During the height of the coronavirus, no one was going anywhere or using Uber's ride-share service. Meanwhile, the company's food delivery service Uber Eats was substandard against competitors GrubHub and DoorDash (DASH), and it was still hemorrhaging money.
Yet, in its recently reported first-quarter results, Uber is starting to demonstrate it has finally hit some level of critical mass.
Uber saw revenue grow 136% year over year, significantly exceeding expectations. Trips surged through the beginning of 2022, with rides up 18% from last year. The amount of people using its platform was also up 17%.
As the world returns to normal and people return to offices and are eager to travel, they'll start using Uber again.
Throughout the pandemic, Uber improved its food delivery service and expanded to grocery delivery as well. Even as people have returned to restaurants and grocery stores in person this quarter, Uber Eats still grew 12%.
These powerful network effects show that changes from the At-Home Revolution will carry on even as the world reopens.
However, it wasn't all great news for Uber this quarter. Despite the fundamental improvement in the business, the company lost $5.6 billion thanks to investments in other ride-sharing companies, such as Chinese company DiDi (DIDI). To grow outside of its markets, Uber has been funneling money into other ride-sharing companies, and it has come back to bite them.
The irony is, while the pandemic hurt these other ride-sharing apps Uber invested heavily in, it may have finally helped Uber achieve what it has been chasing for so long...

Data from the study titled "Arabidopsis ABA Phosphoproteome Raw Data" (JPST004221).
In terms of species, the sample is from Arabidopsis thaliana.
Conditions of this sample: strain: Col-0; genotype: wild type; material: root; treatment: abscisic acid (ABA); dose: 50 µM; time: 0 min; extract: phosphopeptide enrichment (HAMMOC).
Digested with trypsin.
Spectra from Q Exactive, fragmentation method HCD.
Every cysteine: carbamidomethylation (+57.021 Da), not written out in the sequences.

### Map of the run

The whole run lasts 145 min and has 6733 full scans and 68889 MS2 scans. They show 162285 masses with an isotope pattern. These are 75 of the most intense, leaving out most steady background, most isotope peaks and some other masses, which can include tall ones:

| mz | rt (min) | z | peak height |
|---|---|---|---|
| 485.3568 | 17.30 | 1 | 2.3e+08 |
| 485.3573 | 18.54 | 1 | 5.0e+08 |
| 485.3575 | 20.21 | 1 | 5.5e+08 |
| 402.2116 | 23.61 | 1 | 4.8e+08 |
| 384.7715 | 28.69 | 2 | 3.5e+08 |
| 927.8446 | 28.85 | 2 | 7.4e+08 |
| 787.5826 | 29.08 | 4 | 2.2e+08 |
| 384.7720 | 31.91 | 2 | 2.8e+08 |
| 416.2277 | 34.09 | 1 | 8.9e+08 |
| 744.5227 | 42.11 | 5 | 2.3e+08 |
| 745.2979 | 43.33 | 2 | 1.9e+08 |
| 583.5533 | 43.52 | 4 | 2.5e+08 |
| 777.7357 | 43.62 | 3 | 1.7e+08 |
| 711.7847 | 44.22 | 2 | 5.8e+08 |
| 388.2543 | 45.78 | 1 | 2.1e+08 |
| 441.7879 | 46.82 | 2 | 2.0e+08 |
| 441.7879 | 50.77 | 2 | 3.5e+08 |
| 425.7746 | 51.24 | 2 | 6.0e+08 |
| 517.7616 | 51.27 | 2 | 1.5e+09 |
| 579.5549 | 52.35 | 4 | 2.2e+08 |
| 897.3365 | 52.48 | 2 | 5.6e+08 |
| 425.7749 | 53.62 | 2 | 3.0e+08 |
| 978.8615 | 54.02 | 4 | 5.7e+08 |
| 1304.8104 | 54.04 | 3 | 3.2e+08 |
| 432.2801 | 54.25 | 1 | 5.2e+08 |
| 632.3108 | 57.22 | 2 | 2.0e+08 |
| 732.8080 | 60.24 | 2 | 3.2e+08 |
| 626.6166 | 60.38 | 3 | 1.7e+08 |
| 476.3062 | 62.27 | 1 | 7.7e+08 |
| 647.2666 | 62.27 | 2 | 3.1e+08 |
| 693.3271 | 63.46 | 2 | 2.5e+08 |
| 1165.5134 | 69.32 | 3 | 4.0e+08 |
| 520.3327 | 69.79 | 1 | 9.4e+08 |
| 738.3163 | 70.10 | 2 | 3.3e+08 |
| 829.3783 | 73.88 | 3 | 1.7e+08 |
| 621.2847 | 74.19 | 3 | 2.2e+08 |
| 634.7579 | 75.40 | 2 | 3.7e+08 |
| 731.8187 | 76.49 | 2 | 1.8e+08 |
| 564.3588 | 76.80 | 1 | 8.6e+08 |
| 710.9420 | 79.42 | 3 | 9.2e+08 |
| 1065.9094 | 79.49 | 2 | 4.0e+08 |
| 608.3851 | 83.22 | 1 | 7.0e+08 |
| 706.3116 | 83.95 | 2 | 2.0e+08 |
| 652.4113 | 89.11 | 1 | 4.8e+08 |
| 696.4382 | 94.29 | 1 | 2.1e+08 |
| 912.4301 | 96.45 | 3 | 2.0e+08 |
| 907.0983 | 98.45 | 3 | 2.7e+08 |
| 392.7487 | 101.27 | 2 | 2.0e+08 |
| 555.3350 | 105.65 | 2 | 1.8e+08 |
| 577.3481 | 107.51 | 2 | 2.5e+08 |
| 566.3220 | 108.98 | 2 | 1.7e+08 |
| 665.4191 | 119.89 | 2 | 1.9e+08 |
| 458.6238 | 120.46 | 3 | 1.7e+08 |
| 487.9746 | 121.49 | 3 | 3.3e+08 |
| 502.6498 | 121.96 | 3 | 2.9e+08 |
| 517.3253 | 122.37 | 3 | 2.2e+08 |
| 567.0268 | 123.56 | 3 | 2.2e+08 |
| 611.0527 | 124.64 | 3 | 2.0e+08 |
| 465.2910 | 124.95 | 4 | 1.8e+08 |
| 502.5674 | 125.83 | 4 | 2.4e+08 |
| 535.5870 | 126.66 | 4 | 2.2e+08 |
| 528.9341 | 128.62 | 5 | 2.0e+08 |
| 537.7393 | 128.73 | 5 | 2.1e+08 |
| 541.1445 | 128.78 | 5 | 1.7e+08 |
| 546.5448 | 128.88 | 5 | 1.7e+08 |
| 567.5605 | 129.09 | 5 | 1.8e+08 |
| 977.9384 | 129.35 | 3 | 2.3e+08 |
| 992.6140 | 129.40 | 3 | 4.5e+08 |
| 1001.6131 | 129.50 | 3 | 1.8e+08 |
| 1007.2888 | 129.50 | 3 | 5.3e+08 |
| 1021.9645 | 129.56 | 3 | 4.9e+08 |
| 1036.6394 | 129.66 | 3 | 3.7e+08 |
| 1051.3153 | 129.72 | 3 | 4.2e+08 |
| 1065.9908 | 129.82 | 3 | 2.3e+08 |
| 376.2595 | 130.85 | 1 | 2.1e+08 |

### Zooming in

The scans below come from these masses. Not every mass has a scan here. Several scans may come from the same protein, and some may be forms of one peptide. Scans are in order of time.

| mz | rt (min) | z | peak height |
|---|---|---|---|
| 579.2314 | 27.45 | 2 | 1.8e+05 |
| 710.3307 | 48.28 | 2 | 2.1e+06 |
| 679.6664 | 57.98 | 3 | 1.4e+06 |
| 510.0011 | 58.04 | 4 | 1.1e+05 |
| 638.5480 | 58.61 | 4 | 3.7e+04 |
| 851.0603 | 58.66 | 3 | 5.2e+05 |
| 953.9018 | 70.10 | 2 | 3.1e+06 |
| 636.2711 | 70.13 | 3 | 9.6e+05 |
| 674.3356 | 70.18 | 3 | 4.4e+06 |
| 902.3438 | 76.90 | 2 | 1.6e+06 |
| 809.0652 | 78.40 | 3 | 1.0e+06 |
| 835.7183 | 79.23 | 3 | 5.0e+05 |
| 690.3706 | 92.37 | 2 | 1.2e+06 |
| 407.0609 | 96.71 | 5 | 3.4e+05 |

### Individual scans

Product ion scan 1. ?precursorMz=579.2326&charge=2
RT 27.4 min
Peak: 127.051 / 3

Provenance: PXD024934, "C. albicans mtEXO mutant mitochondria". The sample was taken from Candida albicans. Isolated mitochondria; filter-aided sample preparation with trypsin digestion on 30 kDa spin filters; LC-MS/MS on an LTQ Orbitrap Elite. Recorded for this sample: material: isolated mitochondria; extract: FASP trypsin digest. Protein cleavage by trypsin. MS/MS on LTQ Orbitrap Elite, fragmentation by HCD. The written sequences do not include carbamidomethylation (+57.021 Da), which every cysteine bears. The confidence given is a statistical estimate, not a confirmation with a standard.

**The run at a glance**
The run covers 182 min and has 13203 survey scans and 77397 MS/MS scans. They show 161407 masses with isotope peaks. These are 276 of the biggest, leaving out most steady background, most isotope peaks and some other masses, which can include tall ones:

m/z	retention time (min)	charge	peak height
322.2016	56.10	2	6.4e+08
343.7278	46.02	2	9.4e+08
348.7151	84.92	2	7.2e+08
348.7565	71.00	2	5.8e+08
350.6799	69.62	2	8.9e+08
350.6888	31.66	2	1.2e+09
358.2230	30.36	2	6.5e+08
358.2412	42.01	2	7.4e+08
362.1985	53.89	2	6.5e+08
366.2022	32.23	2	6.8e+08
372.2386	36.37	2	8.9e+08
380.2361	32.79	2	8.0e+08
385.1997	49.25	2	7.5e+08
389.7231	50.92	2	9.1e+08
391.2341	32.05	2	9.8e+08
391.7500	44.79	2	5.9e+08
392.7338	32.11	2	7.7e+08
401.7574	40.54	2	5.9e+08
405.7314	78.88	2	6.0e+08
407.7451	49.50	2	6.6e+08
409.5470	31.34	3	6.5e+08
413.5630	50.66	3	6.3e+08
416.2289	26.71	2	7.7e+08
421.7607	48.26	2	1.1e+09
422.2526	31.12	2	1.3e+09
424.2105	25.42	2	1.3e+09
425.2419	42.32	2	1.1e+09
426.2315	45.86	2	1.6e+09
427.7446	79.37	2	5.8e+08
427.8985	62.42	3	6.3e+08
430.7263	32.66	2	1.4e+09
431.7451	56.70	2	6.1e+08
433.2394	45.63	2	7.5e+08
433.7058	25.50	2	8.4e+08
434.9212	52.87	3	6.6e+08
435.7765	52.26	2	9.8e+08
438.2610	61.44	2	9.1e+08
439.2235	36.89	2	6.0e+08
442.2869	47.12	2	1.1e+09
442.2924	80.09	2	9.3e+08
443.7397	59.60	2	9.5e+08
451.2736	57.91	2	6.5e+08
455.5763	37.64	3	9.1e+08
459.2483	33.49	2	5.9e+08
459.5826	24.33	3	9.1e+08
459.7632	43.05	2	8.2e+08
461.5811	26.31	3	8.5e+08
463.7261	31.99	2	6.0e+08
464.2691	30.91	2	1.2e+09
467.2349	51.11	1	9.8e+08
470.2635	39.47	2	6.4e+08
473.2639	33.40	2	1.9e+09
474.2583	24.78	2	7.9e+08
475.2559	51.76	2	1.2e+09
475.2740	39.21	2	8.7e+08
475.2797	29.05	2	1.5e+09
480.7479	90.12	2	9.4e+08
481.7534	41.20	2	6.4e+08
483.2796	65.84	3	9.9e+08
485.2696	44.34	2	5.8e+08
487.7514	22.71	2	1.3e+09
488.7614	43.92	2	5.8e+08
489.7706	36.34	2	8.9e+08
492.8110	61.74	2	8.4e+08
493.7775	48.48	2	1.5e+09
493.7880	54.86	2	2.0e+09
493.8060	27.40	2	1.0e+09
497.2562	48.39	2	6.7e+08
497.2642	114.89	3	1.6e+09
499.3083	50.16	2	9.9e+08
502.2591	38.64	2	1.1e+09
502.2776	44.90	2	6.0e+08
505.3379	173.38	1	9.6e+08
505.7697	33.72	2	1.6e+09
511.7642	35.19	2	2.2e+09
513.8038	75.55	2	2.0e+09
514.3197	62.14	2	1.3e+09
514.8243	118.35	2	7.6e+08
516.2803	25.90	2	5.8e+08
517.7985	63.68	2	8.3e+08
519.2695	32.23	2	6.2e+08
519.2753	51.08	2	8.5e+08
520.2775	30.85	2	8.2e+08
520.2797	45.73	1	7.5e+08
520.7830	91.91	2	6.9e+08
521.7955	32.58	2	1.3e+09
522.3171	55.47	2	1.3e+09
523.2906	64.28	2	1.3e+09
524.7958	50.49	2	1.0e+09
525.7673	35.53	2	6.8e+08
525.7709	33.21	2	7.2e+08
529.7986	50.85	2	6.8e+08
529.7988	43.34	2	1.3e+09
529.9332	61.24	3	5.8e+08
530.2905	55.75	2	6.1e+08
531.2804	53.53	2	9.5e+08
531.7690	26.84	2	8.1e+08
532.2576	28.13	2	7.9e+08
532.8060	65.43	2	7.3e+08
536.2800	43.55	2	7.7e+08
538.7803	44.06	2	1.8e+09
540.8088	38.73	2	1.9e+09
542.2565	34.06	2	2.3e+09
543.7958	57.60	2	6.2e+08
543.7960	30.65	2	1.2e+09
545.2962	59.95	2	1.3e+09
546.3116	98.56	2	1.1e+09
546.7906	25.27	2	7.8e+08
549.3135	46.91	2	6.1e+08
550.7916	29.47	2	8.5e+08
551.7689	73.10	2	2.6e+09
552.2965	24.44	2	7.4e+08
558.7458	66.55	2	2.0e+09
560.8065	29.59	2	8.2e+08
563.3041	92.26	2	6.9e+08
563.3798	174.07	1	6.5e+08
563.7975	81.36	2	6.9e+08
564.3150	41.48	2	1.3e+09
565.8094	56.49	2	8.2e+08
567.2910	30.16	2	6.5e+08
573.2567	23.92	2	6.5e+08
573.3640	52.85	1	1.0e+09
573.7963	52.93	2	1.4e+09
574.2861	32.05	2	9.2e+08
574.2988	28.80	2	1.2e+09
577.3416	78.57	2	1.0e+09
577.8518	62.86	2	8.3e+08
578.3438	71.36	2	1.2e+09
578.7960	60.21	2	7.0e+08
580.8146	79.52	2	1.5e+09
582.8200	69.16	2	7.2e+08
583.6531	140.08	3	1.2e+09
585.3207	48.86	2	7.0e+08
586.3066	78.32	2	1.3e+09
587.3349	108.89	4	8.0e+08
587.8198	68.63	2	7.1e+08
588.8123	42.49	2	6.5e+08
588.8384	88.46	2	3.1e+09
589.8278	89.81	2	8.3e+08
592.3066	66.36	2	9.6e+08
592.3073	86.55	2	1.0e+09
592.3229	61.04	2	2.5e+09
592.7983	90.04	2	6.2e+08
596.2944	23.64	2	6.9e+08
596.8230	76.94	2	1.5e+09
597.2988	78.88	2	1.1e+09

Tough market conditions accelerated the natural market process of the losers falling behind and the winners taking share.
When the app first debuted, Uber's technology was complex and hard to imitate, giving it a competitive advantage. However, over time, the technology became much simpler to imitate. This has made it easy to commoditize ride-sharing, hurting returns across the industry.
However, when the pandemic hit, the ride-sharing market crumbled because people weren't leaving their homes. The smaller companies simply ran out of money. This left Uber and Lyft (LYFT) as the main players in the field.
While one would expect a company like Uber to be crushed by the pandemic, it's surprisingly on the rise.
With less competition keeping prices low, and with tech investors starting to look for less growth and more profitability, companies like Uber have been taking steps to get profitable as fast as possible.
By looking at Uber's Uniform return on assets ("ROA"), we can get a better idea of the company's past performance, as well as where it's expected to go in the future.
Uniform ROA shows us that while Uber is yet to be profitable, it has seen major improvement, up from negative 75% in 2019 to negative 33% in 2021. While that's still deeply negative, analysts expect Uber might come close to breaking even in 2022. Come 2023, Uber is expected to finally turn a profit, reaching an 11% ROA.
While it has taken Uber a while to finally become profitable, things may finally be turning around for the innovative ride-sharing service.
Thanks to Uniform Accounting, we can see not only Uber's history in context, but also what the analysts covering Uber are expecting the company to do in the future. Without using the right numbers, investors would have no context to base any investment decision on, which is the first step of any investment.
May 18, 2022